Sarah Palin causes a controversy with the phrase “blood libel.” What does it mean, and why are people upset?


The tragedy in Arizona continues to command national attention as well as launch unusual words like “vitriol” into the national vocabulary. Today Sarah Palin referred to accusations that imagery and rhetoric associated with her may have contributed to recent violence as a “blood libel.” Why has this phrase stirred up so much additional strife?

While Palin caused a linguistic sensation in 2010 with her coinage “refudiate” as well as other colorful malapropisms, our hope here is to shed some light on the current uproar rather than add to it.

Blood libels are allegations that a person or group engages in human sacrifice, often accompanied by the claim that the blood of victims is used in various rituals and/or acts of cannibalism. Its use is nearly always excluded to sensationalized accusations and high emotions. Throughout history, these claims have been frequently made against Jews living in Europe and even resulted in lynching and persecution of whole Jewish communities.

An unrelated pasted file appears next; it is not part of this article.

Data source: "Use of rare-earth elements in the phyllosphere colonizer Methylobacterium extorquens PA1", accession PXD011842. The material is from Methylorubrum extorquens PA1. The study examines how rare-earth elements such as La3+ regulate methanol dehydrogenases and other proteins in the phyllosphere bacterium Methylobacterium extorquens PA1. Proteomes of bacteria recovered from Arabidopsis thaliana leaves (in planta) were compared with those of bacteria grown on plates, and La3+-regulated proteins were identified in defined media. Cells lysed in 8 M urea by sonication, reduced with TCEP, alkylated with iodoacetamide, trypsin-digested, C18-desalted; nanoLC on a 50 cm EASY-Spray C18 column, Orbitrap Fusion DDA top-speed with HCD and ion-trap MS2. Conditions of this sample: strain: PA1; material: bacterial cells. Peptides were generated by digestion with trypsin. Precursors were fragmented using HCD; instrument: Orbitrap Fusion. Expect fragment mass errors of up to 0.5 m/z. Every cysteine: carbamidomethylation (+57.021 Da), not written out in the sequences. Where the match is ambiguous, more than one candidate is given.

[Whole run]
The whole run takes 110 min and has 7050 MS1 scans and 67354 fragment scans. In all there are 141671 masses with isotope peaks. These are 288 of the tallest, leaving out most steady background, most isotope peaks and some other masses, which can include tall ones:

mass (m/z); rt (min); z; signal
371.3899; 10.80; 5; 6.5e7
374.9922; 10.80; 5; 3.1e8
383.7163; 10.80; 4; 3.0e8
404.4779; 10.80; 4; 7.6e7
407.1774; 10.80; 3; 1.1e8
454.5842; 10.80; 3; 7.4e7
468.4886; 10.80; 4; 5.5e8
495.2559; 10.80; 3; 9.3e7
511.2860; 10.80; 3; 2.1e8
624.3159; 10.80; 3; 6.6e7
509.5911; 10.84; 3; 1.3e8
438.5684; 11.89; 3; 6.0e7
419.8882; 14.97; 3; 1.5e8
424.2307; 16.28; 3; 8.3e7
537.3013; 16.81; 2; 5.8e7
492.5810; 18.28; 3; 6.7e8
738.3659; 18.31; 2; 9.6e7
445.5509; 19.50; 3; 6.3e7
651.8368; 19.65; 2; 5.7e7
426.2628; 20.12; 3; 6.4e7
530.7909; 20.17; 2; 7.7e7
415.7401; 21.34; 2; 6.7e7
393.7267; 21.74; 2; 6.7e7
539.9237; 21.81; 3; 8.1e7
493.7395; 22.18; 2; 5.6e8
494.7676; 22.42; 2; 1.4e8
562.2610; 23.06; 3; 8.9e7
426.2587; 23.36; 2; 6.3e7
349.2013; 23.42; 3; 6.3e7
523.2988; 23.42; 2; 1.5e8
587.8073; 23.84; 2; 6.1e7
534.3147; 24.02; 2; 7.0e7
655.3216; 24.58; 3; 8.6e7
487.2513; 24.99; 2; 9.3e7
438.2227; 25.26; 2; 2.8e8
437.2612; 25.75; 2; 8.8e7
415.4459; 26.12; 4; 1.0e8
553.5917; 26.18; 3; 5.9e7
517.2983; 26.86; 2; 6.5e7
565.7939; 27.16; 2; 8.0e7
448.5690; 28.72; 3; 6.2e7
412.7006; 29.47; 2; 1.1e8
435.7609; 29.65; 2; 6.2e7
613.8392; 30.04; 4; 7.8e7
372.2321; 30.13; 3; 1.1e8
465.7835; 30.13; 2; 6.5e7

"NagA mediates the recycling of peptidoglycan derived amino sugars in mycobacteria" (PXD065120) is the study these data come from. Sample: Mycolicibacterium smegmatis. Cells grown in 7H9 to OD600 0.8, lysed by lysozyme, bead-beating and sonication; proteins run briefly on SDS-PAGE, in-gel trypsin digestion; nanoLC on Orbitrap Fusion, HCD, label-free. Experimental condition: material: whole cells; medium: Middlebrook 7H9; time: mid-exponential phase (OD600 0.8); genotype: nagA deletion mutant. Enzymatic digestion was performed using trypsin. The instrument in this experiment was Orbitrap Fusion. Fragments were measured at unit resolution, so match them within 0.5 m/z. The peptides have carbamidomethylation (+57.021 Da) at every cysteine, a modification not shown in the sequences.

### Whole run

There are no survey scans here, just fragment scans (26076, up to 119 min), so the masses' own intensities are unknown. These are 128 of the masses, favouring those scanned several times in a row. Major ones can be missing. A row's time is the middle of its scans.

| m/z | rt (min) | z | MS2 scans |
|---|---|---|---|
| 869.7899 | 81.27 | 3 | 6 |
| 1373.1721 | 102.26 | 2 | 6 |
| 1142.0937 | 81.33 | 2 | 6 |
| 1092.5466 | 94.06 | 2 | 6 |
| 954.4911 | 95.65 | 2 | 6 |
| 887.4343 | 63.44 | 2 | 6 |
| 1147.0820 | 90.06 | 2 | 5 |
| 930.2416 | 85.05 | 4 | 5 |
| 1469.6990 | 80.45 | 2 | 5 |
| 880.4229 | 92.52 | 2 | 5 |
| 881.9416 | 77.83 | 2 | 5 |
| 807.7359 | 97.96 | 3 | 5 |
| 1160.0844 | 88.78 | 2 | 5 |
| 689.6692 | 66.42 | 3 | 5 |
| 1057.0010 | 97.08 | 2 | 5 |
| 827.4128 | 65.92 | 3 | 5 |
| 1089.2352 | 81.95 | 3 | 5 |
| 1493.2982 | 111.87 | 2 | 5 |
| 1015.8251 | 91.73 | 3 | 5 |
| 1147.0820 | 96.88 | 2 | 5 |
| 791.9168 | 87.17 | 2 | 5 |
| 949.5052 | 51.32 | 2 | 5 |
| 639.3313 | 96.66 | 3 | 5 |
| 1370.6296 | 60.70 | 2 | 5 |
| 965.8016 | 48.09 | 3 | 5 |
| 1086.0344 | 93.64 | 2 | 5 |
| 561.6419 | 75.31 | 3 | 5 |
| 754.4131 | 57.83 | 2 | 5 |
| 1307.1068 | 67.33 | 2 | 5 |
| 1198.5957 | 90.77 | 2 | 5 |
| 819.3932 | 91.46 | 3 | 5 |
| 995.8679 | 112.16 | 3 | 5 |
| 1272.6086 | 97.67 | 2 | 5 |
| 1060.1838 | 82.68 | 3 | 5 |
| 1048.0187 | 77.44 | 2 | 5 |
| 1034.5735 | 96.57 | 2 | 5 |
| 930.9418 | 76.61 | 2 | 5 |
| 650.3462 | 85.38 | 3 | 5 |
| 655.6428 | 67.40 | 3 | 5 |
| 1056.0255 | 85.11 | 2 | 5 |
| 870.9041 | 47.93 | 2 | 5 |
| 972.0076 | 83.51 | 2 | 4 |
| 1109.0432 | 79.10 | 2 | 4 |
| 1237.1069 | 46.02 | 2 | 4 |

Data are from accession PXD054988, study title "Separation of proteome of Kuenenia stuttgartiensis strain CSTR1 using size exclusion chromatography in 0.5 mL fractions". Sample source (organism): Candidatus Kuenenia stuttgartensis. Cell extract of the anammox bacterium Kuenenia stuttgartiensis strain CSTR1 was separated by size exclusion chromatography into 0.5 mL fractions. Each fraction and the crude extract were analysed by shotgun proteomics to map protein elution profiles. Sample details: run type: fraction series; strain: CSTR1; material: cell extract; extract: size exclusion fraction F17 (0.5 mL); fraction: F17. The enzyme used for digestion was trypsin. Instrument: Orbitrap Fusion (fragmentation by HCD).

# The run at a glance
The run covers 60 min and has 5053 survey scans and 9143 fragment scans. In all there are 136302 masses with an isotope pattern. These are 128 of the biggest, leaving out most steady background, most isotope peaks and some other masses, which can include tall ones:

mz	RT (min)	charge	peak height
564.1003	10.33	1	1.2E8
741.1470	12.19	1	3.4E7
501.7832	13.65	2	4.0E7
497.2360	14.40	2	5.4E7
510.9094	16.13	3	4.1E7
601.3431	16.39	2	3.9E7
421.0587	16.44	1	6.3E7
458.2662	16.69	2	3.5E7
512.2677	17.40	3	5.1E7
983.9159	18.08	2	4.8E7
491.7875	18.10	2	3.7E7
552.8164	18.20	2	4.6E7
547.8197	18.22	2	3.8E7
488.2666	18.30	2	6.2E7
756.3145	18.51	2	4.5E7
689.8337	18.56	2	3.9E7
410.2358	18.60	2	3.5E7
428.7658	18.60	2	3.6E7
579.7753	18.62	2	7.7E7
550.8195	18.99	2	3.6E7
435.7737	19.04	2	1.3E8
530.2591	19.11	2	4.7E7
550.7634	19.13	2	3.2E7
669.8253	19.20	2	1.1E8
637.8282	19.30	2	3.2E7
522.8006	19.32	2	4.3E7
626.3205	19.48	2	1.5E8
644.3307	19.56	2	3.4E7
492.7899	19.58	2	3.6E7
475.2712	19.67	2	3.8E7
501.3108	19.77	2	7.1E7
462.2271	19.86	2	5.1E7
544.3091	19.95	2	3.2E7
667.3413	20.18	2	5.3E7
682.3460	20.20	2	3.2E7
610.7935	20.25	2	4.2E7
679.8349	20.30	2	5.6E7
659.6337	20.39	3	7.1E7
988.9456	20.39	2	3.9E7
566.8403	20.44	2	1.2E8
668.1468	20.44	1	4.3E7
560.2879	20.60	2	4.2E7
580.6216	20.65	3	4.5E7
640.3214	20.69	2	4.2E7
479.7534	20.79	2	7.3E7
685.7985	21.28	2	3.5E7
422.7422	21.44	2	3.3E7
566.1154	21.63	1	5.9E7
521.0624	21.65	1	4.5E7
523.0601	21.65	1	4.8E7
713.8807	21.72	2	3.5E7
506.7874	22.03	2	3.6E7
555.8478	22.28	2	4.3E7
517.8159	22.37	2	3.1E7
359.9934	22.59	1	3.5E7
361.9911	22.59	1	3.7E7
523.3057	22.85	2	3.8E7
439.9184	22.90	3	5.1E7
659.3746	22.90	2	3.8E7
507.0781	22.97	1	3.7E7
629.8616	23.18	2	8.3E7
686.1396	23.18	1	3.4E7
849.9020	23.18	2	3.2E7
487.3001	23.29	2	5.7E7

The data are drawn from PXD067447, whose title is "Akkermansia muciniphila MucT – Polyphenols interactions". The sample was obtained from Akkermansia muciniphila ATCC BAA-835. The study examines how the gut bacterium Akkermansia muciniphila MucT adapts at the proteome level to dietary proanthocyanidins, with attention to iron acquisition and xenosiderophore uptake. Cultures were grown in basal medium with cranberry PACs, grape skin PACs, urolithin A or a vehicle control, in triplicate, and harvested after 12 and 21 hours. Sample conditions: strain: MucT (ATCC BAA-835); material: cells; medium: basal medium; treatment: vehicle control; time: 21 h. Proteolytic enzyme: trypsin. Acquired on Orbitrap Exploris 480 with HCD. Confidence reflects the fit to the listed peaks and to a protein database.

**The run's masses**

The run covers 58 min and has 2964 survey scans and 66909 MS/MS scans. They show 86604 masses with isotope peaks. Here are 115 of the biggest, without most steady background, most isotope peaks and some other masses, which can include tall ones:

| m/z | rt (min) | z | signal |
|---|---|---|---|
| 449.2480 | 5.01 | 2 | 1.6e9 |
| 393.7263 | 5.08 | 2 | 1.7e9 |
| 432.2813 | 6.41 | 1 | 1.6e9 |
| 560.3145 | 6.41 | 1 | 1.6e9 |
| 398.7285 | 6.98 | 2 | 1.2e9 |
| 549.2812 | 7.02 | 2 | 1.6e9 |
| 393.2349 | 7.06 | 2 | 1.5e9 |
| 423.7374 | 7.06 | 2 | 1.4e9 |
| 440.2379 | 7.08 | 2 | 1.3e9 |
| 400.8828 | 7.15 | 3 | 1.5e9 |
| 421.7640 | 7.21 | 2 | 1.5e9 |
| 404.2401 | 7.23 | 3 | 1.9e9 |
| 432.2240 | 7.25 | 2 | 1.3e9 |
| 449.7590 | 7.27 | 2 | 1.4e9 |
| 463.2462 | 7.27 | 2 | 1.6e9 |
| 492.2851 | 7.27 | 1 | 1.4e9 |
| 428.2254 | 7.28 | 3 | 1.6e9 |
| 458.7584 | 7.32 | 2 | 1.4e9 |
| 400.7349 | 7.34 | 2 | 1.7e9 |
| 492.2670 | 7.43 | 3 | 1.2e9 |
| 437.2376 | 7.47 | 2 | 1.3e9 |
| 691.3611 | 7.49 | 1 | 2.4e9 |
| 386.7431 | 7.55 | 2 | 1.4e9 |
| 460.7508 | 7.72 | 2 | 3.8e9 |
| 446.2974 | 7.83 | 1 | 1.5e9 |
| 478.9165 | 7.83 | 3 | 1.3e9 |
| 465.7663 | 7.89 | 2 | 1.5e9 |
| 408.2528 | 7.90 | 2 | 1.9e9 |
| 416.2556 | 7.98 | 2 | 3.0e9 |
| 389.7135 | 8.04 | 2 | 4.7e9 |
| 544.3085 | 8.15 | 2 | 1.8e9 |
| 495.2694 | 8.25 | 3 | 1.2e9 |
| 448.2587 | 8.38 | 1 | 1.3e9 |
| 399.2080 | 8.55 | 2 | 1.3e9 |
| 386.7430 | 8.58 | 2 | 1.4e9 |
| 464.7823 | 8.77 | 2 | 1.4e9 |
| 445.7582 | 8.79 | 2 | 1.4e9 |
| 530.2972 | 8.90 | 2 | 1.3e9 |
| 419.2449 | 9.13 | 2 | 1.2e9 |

Pundits say that the reason this phrase has provoked so much anger is because Palin is using the specific and intense sense of “blood libel” to refer to verbal criticisms, implying an equivalence between both circumstances. The famous linguist Deborah Tannen speculated today that Palin and her advisors are unaware of blood libel’s historical meaning, and that the whole episode is a case of semantic bleaching, a phenomenon where a word or term with a specialized meaning takes on a more generalized set of associations with time. In this scenario, the term may simply be thought to mean “a false accusation regarding responsibility for harm to others.”

If you have any questions regarding meaning surrounding the situation in Arizona or the current political environment, let us know below, and we will try to provide useful terms to help. is a source for authority regarding words – not political actions or opinions. It’s in everyone’s interest to fully understand words and their context to make meaningful connections that are not lost among high emotion and, in the case of the tragedy in Arizona, grief, anger, and more.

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